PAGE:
Daily Bible readings from Matthew, week commencing 29 Jan 17

Grain cast onto a variety of soils

As you read each passage, pray for God’s help. Ask yourself:

  • What does God reveal about Himself?
  • How is your own heart revealed?
  • How does this passage underline the wonder of God’s love for us in Jesus Christ, and your own need of Christ as Saviour and Lord?
  • Turn these truths into prayer and praise.

29 January Mt 12:46-50

Jesus has just exposed the shameful hardness of the Pharisees’ hearts. So how should we respond to Jesus? He leaves us in no doubt. Jesus words in vv.48-50 are remarkable. Our relationship to Him is more fundamental even than our biological family, for this is the relationship that lasts to eternity. And what is the mark of belonging to Jesus’ family? It is that we devote ourselves to doing the will of our heavenly Father (v.50). Do you bear the family likeness?

30 January Mt 13:1-9, 18-23

The parable of the sower might better be called the parable of the soils. It describes four different ways in which people respond to God’s word, three of which produce no lasting fruit, and therefore no salvation. Some hearts, like some soil, are too hard for the word to penetrate (v.19). Other are too shallow (vv.20-21) or too overcrowded (v.22) for anything more than a superficial response. But where the gospel is truly received, it produces an abundance of new life (v.23). Which kind of soil are you?

31 January Mt 13:10-17

We often assume Jesus spoke in parables to make His meaning clearer, but the truth is more complex (vv.10-13). His parables act as a filter, revealing the truth to some, but concealing it from others. Those who demand God on their own terms will soon tire of Jesus’ stories (vv.14-15). But those who are genuinely hungry for the true God will press deeper into the meaning of Jesus’ words (vv.16-17, compare v.36): they must have God at any cost. What kind of hearer are you?

1 February Mt 13:24-30, 36-43

Many in Jesus’ day expected that when the Messiah’s kingdom arrived, judgement day would follow immediately. John the Baptist was puzzled when this did not happen (11:1-3). In this parable, Jesus tells us that God withholds final judgement during the gospel age. Why? For the sake of His harvest, so that it will not be lessened but may be fully grown and reaped (vv.28-30). Only then will the final separation take place (vv.40-43). Thank God for giving us time to turn to Him!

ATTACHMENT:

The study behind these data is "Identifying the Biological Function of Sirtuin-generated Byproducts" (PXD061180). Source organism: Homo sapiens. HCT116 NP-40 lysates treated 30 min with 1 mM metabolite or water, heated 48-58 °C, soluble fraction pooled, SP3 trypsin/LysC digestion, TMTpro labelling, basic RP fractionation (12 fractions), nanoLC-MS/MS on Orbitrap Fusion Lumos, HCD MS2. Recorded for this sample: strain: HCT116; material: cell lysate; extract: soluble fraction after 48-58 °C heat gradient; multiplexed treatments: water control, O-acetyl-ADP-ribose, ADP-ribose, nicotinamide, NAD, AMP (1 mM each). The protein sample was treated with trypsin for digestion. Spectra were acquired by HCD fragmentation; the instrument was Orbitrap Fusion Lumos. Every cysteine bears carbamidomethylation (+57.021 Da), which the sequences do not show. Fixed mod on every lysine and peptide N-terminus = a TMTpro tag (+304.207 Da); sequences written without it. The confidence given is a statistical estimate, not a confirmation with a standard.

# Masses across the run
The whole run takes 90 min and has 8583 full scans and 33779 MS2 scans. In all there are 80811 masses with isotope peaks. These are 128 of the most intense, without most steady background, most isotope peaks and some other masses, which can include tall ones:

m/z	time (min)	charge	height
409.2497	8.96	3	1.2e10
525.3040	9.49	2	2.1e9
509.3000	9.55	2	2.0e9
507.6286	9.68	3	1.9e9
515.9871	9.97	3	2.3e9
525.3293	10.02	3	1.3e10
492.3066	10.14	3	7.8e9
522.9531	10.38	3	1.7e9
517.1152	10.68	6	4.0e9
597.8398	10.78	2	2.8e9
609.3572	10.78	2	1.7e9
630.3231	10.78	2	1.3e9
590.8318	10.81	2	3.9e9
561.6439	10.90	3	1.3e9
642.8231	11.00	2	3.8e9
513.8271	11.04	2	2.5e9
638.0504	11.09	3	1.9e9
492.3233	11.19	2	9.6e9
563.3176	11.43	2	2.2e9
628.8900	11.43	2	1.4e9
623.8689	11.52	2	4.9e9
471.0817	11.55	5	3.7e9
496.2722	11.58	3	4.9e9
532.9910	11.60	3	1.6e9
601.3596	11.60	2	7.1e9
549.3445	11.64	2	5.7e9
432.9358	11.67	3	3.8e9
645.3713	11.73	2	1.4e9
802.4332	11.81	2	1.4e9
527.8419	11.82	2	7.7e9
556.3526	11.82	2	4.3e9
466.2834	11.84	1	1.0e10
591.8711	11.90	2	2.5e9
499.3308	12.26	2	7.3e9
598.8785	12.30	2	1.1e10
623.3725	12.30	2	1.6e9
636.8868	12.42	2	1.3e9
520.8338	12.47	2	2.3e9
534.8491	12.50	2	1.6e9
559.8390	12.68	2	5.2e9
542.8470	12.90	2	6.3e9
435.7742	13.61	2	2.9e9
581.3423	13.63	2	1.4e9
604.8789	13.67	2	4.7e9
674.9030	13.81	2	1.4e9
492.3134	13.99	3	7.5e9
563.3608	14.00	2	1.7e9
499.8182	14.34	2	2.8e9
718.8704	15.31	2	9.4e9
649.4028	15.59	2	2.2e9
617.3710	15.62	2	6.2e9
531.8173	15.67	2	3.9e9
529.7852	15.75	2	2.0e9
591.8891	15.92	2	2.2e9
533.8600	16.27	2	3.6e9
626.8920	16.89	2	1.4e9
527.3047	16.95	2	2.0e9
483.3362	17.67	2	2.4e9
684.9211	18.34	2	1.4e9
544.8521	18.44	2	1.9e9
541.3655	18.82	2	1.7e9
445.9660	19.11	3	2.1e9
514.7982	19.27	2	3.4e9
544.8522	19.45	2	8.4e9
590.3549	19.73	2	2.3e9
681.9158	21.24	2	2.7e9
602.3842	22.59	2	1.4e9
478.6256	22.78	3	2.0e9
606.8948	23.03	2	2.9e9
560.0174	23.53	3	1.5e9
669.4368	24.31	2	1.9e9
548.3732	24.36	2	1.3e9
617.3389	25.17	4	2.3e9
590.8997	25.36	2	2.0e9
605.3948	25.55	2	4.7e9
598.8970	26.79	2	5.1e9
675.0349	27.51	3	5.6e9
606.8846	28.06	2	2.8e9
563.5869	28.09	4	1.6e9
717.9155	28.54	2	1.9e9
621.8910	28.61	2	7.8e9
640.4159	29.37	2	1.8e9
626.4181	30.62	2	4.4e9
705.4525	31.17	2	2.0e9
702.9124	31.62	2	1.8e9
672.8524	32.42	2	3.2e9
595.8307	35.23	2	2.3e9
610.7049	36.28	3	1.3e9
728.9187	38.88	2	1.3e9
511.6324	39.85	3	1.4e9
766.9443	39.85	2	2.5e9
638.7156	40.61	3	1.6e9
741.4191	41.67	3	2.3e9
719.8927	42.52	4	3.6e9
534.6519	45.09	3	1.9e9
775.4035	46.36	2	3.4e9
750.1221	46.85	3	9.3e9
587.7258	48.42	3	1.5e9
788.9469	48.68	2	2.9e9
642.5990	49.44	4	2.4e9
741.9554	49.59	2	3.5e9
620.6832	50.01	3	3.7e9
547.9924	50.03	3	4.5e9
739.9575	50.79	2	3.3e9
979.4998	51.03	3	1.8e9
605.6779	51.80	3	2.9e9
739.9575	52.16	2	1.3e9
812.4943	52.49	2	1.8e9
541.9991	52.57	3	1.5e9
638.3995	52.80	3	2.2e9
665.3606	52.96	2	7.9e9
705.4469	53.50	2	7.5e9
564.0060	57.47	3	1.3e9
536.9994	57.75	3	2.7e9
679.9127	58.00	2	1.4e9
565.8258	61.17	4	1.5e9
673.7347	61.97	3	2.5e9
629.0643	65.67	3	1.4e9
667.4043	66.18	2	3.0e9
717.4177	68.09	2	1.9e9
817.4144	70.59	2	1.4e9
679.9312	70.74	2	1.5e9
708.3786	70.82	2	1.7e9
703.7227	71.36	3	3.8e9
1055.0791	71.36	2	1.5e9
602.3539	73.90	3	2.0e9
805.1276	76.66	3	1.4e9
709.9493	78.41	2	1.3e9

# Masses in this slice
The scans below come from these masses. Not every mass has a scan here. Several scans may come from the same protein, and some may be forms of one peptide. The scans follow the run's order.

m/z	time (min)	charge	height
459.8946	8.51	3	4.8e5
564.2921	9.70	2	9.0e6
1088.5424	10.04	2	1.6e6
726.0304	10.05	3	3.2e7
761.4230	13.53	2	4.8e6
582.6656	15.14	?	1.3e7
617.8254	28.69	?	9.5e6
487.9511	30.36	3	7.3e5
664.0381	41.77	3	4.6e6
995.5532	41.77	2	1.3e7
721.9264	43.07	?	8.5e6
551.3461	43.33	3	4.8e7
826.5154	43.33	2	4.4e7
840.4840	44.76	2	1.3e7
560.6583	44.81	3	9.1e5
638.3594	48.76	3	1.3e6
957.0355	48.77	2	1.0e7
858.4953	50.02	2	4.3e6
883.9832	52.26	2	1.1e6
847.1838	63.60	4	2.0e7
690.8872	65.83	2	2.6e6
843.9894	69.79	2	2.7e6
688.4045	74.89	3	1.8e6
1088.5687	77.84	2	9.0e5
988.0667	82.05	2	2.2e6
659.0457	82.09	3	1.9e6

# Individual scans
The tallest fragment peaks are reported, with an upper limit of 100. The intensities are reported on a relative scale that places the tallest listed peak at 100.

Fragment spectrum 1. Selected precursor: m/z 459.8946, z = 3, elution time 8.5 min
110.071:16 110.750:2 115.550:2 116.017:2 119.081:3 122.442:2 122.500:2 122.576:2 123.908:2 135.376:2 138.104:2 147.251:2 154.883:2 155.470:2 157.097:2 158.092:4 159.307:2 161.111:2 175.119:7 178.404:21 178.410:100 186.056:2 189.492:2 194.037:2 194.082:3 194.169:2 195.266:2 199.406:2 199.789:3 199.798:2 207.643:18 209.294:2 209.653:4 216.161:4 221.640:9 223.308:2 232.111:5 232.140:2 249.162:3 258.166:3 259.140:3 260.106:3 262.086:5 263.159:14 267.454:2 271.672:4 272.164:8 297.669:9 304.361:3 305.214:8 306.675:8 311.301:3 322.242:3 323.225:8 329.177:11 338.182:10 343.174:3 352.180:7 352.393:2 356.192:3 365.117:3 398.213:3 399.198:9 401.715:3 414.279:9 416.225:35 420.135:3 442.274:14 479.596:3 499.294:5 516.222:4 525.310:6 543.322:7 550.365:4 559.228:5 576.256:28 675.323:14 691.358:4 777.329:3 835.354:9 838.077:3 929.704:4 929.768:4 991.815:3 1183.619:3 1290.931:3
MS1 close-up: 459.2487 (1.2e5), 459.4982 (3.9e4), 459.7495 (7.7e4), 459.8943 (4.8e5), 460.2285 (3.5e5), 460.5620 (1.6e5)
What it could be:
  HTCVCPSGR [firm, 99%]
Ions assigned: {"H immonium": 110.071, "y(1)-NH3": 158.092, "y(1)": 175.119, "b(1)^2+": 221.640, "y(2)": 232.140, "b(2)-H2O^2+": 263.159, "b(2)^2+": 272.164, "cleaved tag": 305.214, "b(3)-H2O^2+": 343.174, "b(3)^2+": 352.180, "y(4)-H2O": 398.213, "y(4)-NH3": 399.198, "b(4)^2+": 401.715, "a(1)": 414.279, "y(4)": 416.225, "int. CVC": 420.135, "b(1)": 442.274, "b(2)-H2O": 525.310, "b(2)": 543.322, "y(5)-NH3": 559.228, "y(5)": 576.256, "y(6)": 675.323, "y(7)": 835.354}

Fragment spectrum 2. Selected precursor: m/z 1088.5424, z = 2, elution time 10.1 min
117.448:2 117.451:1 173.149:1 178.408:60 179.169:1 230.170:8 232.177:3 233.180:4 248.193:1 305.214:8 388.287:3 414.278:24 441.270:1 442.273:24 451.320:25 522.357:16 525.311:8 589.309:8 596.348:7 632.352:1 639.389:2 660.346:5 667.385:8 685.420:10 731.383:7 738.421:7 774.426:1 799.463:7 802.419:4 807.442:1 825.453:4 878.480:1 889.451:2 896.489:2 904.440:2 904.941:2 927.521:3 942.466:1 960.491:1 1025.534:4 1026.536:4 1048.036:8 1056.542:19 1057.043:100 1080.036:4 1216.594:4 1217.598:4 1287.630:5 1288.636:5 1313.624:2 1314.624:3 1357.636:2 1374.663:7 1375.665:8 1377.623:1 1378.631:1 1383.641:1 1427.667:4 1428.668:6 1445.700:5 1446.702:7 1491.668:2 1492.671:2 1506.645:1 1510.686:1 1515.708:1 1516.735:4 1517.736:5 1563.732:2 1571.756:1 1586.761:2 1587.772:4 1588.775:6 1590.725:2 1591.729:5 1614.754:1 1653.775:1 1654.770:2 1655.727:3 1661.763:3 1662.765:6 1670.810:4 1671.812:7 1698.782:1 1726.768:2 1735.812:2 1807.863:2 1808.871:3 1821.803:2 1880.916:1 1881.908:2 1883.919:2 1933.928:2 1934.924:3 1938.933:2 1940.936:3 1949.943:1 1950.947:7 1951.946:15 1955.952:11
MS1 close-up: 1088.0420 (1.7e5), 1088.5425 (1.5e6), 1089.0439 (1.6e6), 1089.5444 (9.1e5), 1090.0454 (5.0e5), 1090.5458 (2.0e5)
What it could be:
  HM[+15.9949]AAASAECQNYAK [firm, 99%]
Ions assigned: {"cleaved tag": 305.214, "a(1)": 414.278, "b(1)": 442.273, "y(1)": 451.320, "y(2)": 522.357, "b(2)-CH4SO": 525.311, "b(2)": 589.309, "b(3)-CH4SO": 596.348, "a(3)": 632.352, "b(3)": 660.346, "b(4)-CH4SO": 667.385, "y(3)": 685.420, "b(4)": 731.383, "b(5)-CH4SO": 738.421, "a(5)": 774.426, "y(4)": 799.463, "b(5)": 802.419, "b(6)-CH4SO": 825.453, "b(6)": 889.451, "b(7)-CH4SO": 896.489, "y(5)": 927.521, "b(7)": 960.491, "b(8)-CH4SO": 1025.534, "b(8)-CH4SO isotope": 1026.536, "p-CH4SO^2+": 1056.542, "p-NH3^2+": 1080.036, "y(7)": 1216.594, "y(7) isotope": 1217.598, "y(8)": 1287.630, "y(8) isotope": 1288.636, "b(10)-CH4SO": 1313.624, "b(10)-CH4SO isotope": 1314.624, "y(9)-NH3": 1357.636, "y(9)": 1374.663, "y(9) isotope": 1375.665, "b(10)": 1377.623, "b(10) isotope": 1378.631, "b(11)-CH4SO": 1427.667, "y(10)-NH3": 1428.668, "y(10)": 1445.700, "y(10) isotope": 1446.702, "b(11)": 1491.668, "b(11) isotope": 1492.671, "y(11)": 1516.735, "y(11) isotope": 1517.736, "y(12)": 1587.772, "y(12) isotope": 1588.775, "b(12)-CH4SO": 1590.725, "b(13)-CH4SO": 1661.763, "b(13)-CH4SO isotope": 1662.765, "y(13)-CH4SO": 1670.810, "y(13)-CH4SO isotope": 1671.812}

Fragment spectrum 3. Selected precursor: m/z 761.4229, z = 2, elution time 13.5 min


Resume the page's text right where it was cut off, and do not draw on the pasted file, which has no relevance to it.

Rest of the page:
2 February Mt 13:31-35

Once again, Jesus corrects false ideas of the kingdom of heaven. Many assumed that when the kingdom came, its full glory would at once be seen. Not so, says Jesus. Its coming is quiet, small and unspectacular, but let no-one underestimate its power. Like the tiniest seed, like yeast in dough, the kingdom will grow and expand. Eventually, the people of many nations will find a home in it (v.32), and no part of the world will be left untouched by God’s redeeming love (v.33).

3 February Mt 13:44-46

Having clarified the kingdom’s gradual growth, Jesus now underlines its supreme worth. V.44 is not intended as moral guidance on how to behave if we find hidden treasure. Jesus’ point is simply that whatever the cost in discipleship, the treasure of the kingdom is worth far more. Likewise in vv.45-46: it is worth parting with everything else in order to take hold of the kingdom of heaven. This kingdom is worth more than everything else combined. Have you realized that? Really?

4 February Mt 13:47-52

The parable of the net focuses on the final separation of the wicked from the righteous at the end of the age (v.49). Jesus’ fierce words in v.50 may offend modern sensibilities, but we dare not downplay them. Our business is not to argue with God’s Son, but to listen to Him (17:5). His love issues honest warnings as well as gracious invitations (compare 11:24, 28). The disciple’s task is to grasp and share all that God has revealed in His word, and not to cherry-pick (vv.51-52).